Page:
The classic Twilight Zone episode “To Serve Man” gave us one of pop culture’s most memorable plot twists, in which a seemingly benevolent alien race comes to Earth promising to make hunger and war obsolete. They leave behind the titular book, which translators realize too late isn’t about serving mankind’s needs at all – “it’s a cookbook!”
Planned Parenthood’s name contains a similarly malevolent double-meaning. The sales pitch may be helping people avoid parenthood until they’re ready, but their real plan is to encourage as many unwanted parenthoods as possible, to keep demand for their services flowing.
Those who still doubt this should peruse Planned Parenthood’s recent advice to teens. In response to the query, “is promiscuity a bad thing?” Alex answers:
Why do I keep putting “promiscuous” in quotes? Because there’s no standard definition of what it means. Some people might think that a person is promiscuous if he or she is involved with multiple sexual partners at the same time. Other people think a person is promiscuous if they have a certain number of partners over the course of a few years or longer. And for some people, promiscuity doesn’t necessarily mean having sex – to them, a person who goes on a lot of dates or makes out with a lot of people might be “promiscuous,” too.
Show of hands: has anyone here ever heard “promiscuous” used to denote merely “a person who goes on a lot of dates”? I sure haven’t. It’s telling that Alex’s first order of business is to undermine the very concept of the word.
But in general, it’s a word that’s used to judge or shame people. And, again, it’s a term that’s most often directed at women.
First, there’s nothing wrong with judgment; how are we supposed to discern right from wrong, wise from foolish, responsible from reckless? Candor about risks and consequences might offend delicate liberal sensibilities, but it’s essential to making our young into mature adults capable of taking on the real world. This is utterly uncontroversial in most areas of life – nobody bats an eye when drivers’ education courses or anti-smoking campaigns [Warning: graphic images in links] use tough love to engender a healthy fear of bad decisions.
Yet there’s a completely different standard for sex, despite the battery of physical and mental risks that result from taking it less seriously than starting a car. This would be baffling coming from anyone concerned about teenagers’ best long-term interests…but it makes perfect sense if your bottom line depends on a thriving demand for “fixing” unintended pregnancies.
Second, to the extent that there is any double standard at play, Alex will have to look elsewhere to pin the blame. It sure isn’t Christian conservatives filling the airwaves with sexy cinema and advertising, or teaching their sons to use girls for sex then ditch them the next morning. Pro-aborts love accusing us of saddling females with all the responsibility in reproduction, which is absurd – half the time they’re just inferring it from completely gender-neutral arguments we make, and the other half we’re talking about women’s share of the responsibility in response to their claims specifically about women’s right to kill their babies.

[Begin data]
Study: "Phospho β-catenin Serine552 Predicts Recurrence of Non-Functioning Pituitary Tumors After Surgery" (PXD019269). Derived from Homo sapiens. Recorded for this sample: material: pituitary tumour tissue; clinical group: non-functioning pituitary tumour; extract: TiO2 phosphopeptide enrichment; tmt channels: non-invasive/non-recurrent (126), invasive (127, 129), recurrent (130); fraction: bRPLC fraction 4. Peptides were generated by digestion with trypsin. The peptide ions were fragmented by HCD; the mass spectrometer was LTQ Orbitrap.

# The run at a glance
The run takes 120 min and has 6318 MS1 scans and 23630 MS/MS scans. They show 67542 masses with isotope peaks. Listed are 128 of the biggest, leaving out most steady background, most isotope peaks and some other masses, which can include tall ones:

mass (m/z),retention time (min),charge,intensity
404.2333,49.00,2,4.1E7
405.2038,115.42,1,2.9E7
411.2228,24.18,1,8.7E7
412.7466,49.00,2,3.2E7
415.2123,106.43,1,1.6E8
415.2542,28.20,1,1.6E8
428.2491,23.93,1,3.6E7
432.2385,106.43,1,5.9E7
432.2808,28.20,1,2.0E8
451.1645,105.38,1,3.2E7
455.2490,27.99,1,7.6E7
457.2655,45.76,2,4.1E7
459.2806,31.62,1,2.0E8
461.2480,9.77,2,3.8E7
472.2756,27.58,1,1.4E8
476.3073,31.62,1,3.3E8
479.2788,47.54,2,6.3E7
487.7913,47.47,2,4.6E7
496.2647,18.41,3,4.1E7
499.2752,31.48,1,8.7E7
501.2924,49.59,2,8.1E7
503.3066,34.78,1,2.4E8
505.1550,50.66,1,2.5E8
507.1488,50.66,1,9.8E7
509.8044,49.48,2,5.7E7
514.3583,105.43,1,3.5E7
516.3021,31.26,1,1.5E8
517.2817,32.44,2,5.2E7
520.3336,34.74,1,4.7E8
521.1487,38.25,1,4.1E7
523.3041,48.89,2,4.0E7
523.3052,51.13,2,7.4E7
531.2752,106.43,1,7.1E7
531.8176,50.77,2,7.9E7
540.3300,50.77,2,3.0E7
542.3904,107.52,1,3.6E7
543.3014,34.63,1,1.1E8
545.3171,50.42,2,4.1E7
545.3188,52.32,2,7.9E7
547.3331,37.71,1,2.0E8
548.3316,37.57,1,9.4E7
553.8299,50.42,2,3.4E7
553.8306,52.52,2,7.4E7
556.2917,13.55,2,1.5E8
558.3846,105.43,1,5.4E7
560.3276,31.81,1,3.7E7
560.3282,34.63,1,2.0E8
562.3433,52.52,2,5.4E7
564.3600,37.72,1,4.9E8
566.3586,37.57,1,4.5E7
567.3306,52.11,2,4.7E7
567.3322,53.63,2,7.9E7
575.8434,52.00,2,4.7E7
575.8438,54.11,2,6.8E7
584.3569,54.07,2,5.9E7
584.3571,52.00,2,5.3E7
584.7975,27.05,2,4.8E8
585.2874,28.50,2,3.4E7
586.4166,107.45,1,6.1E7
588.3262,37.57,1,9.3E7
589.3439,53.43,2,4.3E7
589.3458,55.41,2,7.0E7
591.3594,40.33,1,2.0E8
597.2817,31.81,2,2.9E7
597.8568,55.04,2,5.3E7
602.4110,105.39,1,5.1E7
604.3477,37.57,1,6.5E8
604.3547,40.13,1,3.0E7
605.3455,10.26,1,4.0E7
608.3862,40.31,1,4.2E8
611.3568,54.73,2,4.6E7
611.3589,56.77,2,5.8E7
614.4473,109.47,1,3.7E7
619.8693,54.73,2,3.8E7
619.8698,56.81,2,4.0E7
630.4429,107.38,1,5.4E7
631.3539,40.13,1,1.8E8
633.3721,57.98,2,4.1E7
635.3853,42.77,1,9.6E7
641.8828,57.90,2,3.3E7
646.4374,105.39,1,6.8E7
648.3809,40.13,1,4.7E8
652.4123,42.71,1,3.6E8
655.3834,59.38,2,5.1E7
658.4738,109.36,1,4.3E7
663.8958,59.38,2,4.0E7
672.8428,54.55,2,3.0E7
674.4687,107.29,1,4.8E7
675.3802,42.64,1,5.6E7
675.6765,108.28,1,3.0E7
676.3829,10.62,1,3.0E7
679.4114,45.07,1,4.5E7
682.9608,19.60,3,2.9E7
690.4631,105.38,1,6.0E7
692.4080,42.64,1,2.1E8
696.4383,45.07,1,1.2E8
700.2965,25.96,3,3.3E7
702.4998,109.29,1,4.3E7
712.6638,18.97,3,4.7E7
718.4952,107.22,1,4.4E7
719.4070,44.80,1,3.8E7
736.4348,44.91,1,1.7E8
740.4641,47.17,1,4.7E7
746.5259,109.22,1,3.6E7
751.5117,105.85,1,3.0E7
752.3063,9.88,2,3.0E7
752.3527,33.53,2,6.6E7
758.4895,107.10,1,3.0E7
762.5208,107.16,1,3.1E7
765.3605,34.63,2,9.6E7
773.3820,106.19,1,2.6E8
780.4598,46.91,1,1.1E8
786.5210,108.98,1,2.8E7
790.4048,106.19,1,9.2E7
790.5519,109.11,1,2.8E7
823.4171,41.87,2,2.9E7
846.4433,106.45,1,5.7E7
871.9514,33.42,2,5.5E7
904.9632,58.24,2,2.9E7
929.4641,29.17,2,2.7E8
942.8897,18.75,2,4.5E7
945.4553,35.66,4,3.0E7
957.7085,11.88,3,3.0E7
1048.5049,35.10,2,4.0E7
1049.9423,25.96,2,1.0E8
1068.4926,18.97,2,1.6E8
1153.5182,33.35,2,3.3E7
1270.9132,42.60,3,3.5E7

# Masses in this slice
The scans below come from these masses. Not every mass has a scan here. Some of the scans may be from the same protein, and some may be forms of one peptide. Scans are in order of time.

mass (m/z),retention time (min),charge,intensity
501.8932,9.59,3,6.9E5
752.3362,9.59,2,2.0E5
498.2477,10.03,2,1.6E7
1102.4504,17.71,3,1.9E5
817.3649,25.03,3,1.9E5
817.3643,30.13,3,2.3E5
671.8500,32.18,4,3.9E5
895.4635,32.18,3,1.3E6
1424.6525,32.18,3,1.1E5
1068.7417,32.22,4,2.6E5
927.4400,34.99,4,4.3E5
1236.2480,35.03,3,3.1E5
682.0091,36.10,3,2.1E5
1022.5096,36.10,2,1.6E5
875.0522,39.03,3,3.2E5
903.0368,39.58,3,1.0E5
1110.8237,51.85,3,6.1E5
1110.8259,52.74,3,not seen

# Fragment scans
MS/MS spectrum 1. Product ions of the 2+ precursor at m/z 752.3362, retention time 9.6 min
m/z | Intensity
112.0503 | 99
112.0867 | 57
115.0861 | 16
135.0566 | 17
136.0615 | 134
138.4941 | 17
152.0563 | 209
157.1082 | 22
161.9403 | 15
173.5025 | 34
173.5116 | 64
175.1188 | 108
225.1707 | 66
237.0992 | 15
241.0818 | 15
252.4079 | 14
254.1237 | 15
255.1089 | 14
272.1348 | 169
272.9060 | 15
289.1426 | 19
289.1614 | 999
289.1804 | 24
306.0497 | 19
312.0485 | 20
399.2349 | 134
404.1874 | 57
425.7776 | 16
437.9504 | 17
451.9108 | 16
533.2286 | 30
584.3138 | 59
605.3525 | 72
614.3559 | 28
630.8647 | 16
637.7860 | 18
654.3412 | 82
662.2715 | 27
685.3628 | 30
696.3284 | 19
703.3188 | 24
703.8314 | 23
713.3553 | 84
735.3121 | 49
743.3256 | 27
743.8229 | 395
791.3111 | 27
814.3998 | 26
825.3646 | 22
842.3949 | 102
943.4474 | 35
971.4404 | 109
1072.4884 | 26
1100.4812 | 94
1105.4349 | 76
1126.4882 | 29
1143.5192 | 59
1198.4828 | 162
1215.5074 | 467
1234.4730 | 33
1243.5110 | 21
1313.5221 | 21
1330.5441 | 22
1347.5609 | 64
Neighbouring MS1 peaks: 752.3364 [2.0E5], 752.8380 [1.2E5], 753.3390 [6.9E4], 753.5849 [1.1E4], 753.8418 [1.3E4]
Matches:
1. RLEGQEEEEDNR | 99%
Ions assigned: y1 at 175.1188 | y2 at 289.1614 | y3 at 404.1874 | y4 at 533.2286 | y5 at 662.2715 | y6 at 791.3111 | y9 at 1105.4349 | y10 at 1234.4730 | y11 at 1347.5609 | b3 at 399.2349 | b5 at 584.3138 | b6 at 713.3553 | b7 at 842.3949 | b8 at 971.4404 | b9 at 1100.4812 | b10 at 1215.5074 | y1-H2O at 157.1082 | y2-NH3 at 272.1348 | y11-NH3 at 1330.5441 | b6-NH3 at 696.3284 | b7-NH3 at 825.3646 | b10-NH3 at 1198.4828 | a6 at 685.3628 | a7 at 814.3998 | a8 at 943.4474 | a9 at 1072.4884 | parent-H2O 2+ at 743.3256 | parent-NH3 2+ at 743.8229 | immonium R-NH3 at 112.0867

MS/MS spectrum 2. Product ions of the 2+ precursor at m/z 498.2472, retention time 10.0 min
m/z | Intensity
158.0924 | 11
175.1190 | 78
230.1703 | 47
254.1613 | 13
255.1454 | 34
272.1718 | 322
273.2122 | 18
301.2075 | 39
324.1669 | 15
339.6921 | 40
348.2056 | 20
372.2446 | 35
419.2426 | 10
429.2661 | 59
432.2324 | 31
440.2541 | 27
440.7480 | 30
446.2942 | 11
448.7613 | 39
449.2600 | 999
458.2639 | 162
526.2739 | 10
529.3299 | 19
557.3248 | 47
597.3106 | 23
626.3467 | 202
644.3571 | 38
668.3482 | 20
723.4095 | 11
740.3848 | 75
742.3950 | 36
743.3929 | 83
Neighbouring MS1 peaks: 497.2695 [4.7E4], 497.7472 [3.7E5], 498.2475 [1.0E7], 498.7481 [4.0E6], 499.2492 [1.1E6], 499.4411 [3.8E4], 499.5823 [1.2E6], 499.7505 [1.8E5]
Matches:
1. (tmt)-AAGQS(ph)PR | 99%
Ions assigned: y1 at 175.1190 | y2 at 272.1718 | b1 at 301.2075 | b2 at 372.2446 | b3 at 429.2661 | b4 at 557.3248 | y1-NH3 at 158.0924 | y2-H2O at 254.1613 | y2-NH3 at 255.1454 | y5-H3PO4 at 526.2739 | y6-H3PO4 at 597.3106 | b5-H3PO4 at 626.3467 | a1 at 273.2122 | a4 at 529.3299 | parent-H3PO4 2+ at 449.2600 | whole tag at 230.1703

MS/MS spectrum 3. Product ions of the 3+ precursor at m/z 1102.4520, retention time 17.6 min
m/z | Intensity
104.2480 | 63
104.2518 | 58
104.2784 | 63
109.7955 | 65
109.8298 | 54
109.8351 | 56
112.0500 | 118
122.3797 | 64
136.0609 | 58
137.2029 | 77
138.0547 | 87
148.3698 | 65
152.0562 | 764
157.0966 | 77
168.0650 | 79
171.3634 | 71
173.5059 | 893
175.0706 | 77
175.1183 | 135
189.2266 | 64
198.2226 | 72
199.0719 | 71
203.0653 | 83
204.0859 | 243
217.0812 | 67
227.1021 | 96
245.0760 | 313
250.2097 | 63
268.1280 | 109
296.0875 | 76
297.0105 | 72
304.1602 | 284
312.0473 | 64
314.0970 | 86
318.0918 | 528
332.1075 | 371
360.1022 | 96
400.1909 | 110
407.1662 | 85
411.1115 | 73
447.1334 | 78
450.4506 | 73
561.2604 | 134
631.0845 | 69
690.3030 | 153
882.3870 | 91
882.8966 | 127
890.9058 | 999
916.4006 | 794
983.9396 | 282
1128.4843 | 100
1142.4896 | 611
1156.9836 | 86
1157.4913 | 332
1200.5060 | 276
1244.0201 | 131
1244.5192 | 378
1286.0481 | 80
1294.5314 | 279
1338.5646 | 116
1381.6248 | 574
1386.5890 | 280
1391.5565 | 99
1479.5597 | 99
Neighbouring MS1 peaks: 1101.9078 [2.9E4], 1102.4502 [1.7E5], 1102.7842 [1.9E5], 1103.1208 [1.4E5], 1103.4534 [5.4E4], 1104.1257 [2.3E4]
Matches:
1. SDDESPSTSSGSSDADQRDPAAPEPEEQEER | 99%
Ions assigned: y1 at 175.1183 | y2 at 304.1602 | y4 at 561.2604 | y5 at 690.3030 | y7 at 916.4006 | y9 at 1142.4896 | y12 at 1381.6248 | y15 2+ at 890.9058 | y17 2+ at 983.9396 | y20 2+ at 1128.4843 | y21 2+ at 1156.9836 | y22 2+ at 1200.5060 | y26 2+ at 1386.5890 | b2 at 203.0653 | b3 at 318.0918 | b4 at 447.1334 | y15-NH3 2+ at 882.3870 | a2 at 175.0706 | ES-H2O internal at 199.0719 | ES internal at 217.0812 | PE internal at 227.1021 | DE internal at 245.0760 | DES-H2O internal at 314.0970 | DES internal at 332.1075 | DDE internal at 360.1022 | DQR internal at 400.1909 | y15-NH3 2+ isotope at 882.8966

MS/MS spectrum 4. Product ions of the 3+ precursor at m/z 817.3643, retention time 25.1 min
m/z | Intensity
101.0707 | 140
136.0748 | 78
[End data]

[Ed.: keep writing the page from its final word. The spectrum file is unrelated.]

Since the number of sexual partners you’ve had doesn’t say anything about your character, your morals, or your personality – or about anything at all really – there’s nothing bad or unhealthy about having a big number of sexual partners.
“Doesn’t say anything” about “anything at all”? Not anything? Just off the top of my head, I’d say it can raise questions about (1) your self-control, (2) your respect for whatever new life you might bring into the world, (3) your risk-assessment, (4) your judgment about your partners’ character, and (5) your concern for your partner’s long-term physical and emotional well being. And all that’s without even getting into the icky God stuff.
Some things that can be unhealthy include having sex before you’re ready, having sex to try to seem impressive or cool, having sex when you don’t want to, having sex with people you don’t like/trust/care about, and having sex without using protection – like condoms and birth control.
This is the closest Alex comes to serious advice, but it’s hard to square with the previous paragraph’s suggestion that there’s no link between these risks and your number of sexual partners (but hey, why should Planned Parenthood personnel bother to let young people know about research linking more partners to more problems?). And even this warning gets undermined in the very next breath:
If none of those behaviors sound like you, and if you feel satisfied with and confident about your sexual decisions, you have nothing to worry about – even if someone calls you or your behavior “promiscuous.”
Oh. So if you feel cool with it, just keep doing it. Malpractice is too soft a term for advice this wretched. People are masters of rationalizing what they want, and none more so than teenagers, whose still maturing brains make them more prone to acting on short-sighted desire rather than objective consideration of consequences. Any competent professional who sincerely cared about helping the young navigate life’s challenges would be curbing this tendency, not encouraging it.
This is what we should expect from a business whose pro-promiscuity agenda includes telling teens “there’s a little bit of slut in all of us,” thinking five-year-olds “need to know” about sexual pleasure, and giving HIV-positive teens permission to hide that fact from their partners. They don’t want people better-equipped to plan desired parenthoods. Unwanted, soon-to-be-aborted parenthoods are the plan.